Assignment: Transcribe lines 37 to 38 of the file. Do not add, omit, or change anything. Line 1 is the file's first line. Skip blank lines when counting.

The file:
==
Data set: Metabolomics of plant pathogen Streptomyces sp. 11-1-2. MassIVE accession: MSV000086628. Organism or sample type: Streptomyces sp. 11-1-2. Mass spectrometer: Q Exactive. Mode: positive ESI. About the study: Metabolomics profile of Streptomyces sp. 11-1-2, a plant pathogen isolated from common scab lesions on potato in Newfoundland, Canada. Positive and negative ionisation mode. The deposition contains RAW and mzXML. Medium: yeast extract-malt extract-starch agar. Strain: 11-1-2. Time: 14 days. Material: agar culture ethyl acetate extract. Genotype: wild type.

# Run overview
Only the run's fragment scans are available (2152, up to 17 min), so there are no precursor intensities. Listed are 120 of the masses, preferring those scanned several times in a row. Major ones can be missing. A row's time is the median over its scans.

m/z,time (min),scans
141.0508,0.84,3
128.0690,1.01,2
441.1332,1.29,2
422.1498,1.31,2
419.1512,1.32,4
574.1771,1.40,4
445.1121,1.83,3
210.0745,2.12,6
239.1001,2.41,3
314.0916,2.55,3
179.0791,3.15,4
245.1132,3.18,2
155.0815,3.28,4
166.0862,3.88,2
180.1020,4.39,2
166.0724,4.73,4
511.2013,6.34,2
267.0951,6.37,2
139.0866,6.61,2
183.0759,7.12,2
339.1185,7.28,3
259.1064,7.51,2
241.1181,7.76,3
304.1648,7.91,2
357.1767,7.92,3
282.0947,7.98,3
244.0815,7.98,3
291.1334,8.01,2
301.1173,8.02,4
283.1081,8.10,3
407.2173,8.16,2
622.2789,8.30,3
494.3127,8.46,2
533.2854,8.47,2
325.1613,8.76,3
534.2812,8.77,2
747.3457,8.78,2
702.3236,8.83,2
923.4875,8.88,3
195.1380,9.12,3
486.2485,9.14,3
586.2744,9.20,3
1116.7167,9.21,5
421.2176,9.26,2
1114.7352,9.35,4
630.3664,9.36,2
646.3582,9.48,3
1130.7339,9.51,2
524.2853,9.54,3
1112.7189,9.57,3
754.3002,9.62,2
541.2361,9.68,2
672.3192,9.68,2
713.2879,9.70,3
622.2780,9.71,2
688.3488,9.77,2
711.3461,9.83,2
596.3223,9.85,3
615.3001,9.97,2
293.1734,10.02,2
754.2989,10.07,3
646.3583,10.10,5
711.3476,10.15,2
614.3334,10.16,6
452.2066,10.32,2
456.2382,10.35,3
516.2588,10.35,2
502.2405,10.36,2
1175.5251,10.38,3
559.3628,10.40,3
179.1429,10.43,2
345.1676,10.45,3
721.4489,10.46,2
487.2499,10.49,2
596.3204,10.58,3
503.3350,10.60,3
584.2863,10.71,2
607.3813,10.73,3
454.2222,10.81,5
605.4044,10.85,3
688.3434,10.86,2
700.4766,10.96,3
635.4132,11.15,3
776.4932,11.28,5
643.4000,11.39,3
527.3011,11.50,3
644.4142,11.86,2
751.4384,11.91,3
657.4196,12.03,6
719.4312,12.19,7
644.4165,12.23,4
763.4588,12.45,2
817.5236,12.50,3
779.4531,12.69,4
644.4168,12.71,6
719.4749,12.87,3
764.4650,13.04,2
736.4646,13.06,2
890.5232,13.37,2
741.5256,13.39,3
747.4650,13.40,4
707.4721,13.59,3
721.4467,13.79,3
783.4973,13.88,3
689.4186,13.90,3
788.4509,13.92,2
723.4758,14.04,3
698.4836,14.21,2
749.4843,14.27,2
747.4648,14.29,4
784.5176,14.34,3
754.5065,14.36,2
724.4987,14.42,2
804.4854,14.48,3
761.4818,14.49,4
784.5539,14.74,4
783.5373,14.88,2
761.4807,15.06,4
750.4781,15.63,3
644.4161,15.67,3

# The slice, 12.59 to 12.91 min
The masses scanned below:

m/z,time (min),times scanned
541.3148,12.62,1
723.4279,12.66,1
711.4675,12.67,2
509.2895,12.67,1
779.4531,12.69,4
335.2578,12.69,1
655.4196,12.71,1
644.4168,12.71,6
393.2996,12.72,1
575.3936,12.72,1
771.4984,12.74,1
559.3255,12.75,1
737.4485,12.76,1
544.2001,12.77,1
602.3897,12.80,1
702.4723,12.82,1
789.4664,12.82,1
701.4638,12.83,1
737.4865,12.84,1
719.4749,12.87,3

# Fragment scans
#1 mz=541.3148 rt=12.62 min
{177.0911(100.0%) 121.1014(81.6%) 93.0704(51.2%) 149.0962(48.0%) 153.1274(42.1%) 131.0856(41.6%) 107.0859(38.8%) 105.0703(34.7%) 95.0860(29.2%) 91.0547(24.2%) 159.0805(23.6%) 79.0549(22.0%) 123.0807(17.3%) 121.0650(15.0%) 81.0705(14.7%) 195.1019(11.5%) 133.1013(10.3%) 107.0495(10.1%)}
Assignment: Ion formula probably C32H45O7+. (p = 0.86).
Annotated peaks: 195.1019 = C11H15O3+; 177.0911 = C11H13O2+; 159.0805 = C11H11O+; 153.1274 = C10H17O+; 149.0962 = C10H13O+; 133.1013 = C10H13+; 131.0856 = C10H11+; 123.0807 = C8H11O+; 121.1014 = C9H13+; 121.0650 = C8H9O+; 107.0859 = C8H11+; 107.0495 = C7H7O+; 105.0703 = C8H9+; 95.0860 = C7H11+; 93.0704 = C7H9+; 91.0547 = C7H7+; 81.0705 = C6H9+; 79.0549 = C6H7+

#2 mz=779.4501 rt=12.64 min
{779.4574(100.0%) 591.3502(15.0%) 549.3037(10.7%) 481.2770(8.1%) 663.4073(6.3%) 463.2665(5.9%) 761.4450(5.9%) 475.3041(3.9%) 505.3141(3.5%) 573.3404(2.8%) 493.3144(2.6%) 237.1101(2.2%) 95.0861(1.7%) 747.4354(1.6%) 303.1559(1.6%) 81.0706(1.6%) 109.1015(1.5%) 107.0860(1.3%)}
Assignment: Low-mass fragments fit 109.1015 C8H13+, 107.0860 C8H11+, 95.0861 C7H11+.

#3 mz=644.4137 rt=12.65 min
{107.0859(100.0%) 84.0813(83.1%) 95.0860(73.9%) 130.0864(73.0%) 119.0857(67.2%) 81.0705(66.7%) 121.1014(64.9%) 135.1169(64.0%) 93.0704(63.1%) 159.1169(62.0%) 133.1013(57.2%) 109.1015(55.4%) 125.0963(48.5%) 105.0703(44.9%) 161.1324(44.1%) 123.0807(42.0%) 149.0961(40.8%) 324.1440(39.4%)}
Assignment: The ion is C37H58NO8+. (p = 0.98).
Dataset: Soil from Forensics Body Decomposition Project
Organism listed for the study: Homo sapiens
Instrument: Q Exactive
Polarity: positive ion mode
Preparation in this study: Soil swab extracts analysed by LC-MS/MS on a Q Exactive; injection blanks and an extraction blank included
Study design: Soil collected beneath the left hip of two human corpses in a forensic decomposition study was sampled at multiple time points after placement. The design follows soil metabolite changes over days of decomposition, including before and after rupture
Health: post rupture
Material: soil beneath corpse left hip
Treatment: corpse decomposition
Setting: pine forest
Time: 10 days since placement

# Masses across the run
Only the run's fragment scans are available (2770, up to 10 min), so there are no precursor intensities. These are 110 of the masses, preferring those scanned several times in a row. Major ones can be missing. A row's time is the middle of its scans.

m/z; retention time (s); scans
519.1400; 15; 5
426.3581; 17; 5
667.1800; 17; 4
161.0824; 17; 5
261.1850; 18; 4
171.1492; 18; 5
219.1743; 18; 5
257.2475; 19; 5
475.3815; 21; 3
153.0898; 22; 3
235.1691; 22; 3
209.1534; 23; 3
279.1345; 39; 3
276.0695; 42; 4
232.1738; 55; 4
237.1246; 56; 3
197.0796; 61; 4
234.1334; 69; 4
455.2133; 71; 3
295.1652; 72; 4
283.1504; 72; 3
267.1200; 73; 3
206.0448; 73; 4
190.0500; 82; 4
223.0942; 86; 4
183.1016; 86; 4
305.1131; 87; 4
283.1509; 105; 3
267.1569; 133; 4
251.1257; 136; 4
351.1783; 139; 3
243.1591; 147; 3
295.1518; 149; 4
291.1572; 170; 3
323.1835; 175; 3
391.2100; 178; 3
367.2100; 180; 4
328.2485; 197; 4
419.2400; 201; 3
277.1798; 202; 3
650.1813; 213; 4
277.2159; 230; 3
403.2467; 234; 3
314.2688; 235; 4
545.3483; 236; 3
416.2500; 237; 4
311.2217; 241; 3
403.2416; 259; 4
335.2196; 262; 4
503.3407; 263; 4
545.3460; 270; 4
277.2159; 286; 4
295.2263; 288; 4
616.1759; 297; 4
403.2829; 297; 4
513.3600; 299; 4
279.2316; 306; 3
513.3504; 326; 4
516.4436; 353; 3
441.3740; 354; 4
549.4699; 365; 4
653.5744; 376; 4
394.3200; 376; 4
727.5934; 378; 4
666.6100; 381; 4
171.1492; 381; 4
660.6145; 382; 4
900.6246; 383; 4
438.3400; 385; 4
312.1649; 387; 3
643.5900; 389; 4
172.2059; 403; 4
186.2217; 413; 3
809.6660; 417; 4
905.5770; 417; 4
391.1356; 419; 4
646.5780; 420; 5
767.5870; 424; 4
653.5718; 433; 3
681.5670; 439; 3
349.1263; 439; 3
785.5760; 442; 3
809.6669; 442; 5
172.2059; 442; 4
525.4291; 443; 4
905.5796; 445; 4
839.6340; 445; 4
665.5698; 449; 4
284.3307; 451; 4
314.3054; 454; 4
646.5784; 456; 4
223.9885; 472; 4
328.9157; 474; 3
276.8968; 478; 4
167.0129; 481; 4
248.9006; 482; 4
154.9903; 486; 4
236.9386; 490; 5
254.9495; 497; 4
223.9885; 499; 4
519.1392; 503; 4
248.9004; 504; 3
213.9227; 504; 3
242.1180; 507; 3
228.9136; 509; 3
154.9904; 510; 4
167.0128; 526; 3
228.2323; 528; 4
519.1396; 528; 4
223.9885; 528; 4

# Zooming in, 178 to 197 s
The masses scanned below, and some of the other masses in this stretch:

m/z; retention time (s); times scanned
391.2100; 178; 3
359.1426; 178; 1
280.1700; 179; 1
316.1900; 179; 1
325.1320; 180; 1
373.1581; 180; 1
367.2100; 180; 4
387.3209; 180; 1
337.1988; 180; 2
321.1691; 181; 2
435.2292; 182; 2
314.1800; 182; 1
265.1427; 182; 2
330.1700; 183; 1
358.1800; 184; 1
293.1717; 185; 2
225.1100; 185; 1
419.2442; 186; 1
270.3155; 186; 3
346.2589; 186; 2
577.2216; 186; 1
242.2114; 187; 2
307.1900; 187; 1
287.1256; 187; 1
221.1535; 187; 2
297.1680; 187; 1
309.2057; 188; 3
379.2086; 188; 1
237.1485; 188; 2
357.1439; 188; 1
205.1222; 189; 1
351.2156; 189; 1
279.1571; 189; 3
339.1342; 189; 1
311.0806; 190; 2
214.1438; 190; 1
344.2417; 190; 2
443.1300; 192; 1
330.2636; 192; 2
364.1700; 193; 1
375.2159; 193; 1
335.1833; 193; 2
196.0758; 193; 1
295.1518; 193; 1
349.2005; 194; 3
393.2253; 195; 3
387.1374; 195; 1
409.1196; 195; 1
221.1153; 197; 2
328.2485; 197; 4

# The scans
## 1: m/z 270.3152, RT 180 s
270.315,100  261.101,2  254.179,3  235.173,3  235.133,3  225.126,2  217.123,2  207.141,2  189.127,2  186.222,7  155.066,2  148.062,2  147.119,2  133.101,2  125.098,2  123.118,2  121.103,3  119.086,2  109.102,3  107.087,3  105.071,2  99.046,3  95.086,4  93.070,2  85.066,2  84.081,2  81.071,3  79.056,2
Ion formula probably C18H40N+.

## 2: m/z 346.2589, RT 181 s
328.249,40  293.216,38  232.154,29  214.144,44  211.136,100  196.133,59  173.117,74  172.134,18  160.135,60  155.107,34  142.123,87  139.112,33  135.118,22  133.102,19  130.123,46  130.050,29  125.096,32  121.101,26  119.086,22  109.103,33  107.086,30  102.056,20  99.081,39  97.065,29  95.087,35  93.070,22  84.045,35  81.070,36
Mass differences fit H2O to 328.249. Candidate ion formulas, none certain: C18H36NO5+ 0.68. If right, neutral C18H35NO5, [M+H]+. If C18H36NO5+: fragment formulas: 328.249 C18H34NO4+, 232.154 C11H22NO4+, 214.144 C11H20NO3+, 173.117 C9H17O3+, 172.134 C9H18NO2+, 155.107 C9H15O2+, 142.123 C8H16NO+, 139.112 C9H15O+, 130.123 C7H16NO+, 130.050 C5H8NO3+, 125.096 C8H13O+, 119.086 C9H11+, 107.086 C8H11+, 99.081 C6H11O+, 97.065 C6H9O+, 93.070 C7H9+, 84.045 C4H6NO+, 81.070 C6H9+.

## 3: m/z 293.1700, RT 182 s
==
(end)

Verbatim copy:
494.3127,8.46,2
533.2854,8.47,2